Actually, not all of them had the same attitude. In one of his reflections, Comandante Fidel Castro Ruz maintained that “Of all the presidents of the United States, and those who aspire to that office, I only met one who, for ethical-religious reasons, was not an accomplice to the brutal terrorism against Cuba: James Carter. That assumes, of course, another President who forbade that United States officials should be used to assassinate Cuban leaders. That was Gerald Ford, who replaced Nixon after the Watergate scandal.” In September of 1977, Carter opened the U.S. Interests Section in Havana. Cf. Fidel Castro Ruz, “Submission to Imperial Politics,” August 27, 2007. http://www.cuba.cu/gobierno/discursos/2007/ing/f270807i.html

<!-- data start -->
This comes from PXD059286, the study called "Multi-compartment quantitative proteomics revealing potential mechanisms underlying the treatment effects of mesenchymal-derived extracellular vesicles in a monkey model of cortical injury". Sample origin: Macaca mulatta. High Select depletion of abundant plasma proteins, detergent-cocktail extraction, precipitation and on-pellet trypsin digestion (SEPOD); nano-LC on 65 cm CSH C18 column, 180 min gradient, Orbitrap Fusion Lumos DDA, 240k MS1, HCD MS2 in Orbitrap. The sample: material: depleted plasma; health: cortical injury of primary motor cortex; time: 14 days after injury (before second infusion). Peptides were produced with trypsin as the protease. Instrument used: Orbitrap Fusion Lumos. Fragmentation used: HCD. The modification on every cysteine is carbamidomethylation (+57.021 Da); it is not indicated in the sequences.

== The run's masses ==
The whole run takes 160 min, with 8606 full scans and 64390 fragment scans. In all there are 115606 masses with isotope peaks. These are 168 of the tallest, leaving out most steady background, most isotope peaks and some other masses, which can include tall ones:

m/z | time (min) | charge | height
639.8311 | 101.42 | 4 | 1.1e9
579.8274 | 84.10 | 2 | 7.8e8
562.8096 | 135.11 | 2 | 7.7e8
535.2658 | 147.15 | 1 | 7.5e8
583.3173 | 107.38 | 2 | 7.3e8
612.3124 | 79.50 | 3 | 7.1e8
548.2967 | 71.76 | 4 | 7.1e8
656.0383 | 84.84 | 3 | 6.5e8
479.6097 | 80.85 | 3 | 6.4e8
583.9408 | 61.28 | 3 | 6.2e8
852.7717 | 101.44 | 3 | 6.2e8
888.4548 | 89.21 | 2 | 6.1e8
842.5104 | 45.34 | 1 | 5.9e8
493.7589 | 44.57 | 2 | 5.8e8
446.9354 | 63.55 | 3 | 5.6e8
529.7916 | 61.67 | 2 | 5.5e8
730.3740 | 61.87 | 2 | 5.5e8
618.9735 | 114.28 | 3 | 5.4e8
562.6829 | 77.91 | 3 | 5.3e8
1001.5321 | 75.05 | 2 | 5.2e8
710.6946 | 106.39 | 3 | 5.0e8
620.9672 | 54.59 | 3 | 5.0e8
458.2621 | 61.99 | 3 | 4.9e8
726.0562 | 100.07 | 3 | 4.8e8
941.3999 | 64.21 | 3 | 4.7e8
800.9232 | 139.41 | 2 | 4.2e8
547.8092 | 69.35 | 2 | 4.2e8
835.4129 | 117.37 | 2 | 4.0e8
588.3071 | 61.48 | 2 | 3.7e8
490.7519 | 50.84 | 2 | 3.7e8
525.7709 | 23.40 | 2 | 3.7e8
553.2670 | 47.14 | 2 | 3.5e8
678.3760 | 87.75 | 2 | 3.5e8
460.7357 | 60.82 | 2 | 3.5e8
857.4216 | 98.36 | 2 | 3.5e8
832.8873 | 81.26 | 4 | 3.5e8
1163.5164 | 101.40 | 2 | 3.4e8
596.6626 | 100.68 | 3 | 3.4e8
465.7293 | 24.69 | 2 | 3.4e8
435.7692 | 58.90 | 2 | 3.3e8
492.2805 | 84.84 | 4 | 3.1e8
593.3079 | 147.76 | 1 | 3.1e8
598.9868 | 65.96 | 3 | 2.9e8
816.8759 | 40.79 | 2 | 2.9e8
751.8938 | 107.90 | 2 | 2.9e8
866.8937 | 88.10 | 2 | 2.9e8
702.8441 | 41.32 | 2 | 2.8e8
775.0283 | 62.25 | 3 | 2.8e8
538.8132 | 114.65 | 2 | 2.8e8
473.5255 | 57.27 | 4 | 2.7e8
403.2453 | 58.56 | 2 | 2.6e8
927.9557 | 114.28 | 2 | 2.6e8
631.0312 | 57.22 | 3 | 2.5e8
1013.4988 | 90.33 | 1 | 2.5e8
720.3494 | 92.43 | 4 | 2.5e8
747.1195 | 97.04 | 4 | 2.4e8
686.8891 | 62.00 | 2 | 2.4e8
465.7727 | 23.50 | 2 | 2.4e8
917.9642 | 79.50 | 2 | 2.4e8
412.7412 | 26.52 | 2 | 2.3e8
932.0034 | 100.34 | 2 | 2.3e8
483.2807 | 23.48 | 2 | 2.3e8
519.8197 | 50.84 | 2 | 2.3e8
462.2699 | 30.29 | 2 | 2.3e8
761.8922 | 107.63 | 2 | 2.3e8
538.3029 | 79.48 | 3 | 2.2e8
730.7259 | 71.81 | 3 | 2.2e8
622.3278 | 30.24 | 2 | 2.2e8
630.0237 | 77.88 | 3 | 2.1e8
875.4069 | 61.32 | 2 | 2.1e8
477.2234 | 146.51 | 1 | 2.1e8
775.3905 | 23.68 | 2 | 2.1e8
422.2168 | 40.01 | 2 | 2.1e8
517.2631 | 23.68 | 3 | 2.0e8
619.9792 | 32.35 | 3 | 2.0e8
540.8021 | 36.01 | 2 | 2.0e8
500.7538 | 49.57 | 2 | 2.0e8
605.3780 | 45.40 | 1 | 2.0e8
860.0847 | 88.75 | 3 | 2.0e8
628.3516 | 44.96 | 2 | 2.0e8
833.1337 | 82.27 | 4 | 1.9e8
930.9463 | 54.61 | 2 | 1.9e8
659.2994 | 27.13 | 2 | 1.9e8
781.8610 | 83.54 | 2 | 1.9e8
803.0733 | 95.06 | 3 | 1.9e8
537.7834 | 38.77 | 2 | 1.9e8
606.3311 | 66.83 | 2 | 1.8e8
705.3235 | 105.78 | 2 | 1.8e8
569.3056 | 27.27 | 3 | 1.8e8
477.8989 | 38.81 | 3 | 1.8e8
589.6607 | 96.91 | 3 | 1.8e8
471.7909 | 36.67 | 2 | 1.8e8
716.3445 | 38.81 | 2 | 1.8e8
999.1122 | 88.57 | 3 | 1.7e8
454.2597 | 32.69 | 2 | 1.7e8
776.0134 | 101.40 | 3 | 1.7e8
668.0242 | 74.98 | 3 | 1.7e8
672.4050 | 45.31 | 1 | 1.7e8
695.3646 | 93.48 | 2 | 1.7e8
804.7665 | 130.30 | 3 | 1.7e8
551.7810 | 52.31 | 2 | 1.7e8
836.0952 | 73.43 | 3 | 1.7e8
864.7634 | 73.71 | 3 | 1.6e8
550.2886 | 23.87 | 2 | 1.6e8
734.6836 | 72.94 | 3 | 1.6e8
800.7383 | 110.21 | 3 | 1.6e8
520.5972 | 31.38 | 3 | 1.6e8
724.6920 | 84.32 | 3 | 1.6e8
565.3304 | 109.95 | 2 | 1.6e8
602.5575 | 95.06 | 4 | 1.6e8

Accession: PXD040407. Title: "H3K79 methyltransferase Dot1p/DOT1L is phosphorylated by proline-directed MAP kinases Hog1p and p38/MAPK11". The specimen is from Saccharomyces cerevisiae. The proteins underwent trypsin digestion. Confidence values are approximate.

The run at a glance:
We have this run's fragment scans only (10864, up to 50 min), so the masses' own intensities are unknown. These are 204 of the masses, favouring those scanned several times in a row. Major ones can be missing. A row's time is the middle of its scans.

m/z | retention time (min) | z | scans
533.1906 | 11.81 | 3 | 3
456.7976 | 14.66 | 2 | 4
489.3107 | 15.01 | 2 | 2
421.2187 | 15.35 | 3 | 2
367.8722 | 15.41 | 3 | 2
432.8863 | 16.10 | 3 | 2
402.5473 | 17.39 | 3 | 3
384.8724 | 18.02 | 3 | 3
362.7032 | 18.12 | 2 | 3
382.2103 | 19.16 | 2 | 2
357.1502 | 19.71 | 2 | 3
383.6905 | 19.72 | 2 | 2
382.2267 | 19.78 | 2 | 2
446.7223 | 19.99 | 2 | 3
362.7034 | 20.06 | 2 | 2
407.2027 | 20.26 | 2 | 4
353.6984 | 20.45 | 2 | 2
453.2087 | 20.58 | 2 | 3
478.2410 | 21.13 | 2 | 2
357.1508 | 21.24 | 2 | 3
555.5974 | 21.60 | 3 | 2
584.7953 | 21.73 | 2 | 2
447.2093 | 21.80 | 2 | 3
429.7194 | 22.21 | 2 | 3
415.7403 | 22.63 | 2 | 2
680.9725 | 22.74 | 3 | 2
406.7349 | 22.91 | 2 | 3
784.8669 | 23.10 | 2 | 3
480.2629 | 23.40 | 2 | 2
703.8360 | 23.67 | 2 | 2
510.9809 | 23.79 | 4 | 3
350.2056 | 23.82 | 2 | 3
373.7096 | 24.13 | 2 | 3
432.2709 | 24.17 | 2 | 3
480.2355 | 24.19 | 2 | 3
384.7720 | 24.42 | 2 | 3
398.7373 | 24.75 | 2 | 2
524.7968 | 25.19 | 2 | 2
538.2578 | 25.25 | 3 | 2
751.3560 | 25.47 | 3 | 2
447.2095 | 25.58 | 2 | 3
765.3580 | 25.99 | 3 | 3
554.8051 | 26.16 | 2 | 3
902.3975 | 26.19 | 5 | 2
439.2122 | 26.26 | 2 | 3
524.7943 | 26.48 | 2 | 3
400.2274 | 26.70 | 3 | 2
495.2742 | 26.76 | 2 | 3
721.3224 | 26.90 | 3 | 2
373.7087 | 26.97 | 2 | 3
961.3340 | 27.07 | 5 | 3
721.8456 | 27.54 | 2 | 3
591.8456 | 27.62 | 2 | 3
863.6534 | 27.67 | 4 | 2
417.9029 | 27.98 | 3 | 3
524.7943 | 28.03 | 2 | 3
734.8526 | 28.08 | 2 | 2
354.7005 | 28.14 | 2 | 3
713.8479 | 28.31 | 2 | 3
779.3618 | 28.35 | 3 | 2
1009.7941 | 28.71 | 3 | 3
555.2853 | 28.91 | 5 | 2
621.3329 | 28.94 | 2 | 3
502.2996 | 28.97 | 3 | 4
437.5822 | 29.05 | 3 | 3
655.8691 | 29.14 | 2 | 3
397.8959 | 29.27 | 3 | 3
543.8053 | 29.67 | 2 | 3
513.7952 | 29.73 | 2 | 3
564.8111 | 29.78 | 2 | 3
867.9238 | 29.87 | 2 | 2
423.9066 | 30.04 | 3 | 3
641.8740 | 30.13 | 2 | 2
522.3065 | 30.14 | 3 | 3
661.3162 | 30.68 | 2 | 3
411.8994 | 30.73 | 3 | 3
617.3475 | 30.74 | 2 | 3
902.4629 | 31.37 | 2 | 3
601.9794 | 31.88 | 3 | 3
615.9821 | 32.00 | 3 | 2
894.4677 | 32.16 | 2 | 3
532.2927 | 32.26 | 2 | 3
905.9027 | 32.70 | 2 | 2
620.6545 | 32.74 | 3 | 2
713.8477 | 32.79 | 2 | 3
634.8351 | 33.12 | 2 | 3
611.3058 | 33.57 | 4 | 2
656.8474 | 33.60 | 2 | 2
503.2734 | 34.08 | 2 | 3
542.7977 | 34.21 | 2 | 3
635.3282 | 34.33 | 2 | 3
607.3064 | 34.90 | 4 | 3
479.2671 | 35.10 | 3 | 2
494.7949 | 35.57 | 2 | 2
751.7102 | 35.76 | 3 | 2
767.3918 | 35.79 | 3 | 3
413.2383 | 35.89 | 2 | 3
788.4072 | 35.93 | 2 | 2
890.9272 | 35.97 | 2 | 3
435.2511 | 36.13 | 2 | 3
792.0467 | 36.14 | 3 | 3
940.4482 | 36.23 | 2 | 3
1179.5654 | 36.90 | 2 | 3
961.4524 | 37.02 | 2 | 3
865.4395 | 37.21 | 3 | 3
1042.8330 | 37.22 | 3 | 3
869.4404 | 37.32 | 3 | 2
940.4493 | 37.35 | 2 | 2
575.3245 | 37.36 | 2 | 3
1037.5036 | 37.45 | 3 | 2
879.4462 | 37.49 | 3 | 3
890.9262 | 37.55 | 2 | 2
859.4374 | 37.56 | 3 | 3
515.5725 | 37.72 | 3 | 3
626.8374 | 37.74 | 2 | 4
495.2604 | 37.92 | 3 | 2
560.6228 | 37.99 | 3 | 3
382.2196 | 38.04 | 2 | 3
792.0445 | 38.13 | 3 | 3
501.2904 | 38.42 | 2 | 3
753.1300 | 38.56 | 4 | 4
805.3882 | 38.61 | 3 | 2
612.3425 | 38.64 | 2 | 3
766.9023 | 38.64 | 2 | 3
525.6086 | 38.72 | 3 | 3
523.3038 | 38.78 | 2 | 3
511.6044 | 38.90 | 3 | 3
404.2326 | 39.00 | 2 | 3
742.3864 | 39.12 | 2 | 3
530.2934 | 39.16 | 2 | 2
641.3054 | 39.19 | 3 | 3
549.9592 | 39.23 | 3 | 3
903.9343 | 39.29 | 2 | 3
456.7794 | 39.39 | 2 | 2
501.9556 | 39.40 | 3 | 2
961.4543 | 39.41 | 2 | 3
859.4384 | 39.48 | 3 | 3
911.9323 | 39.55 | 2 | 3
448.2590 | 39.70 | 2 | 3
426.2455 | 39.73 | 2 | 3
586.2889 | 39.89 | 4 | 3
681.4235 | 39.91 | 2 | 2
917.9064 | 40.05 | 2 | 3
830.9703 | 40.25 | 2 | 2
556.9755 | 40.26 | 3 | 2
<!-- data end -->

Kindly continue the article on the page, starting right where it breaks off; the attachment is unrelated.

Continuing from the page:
See the already cited “Report by Cuba on Resolution 63/7 of the United Nations General Assembly.”
Argentinean sociologist and author Atilio Boron is a friend of Tlaxcala.
Machetera is a member of Tlaxcala, the network of translators for linguistic diversity. This translation may be reprinted as long as the content remains unaltered, and the source, author, and translator are cited.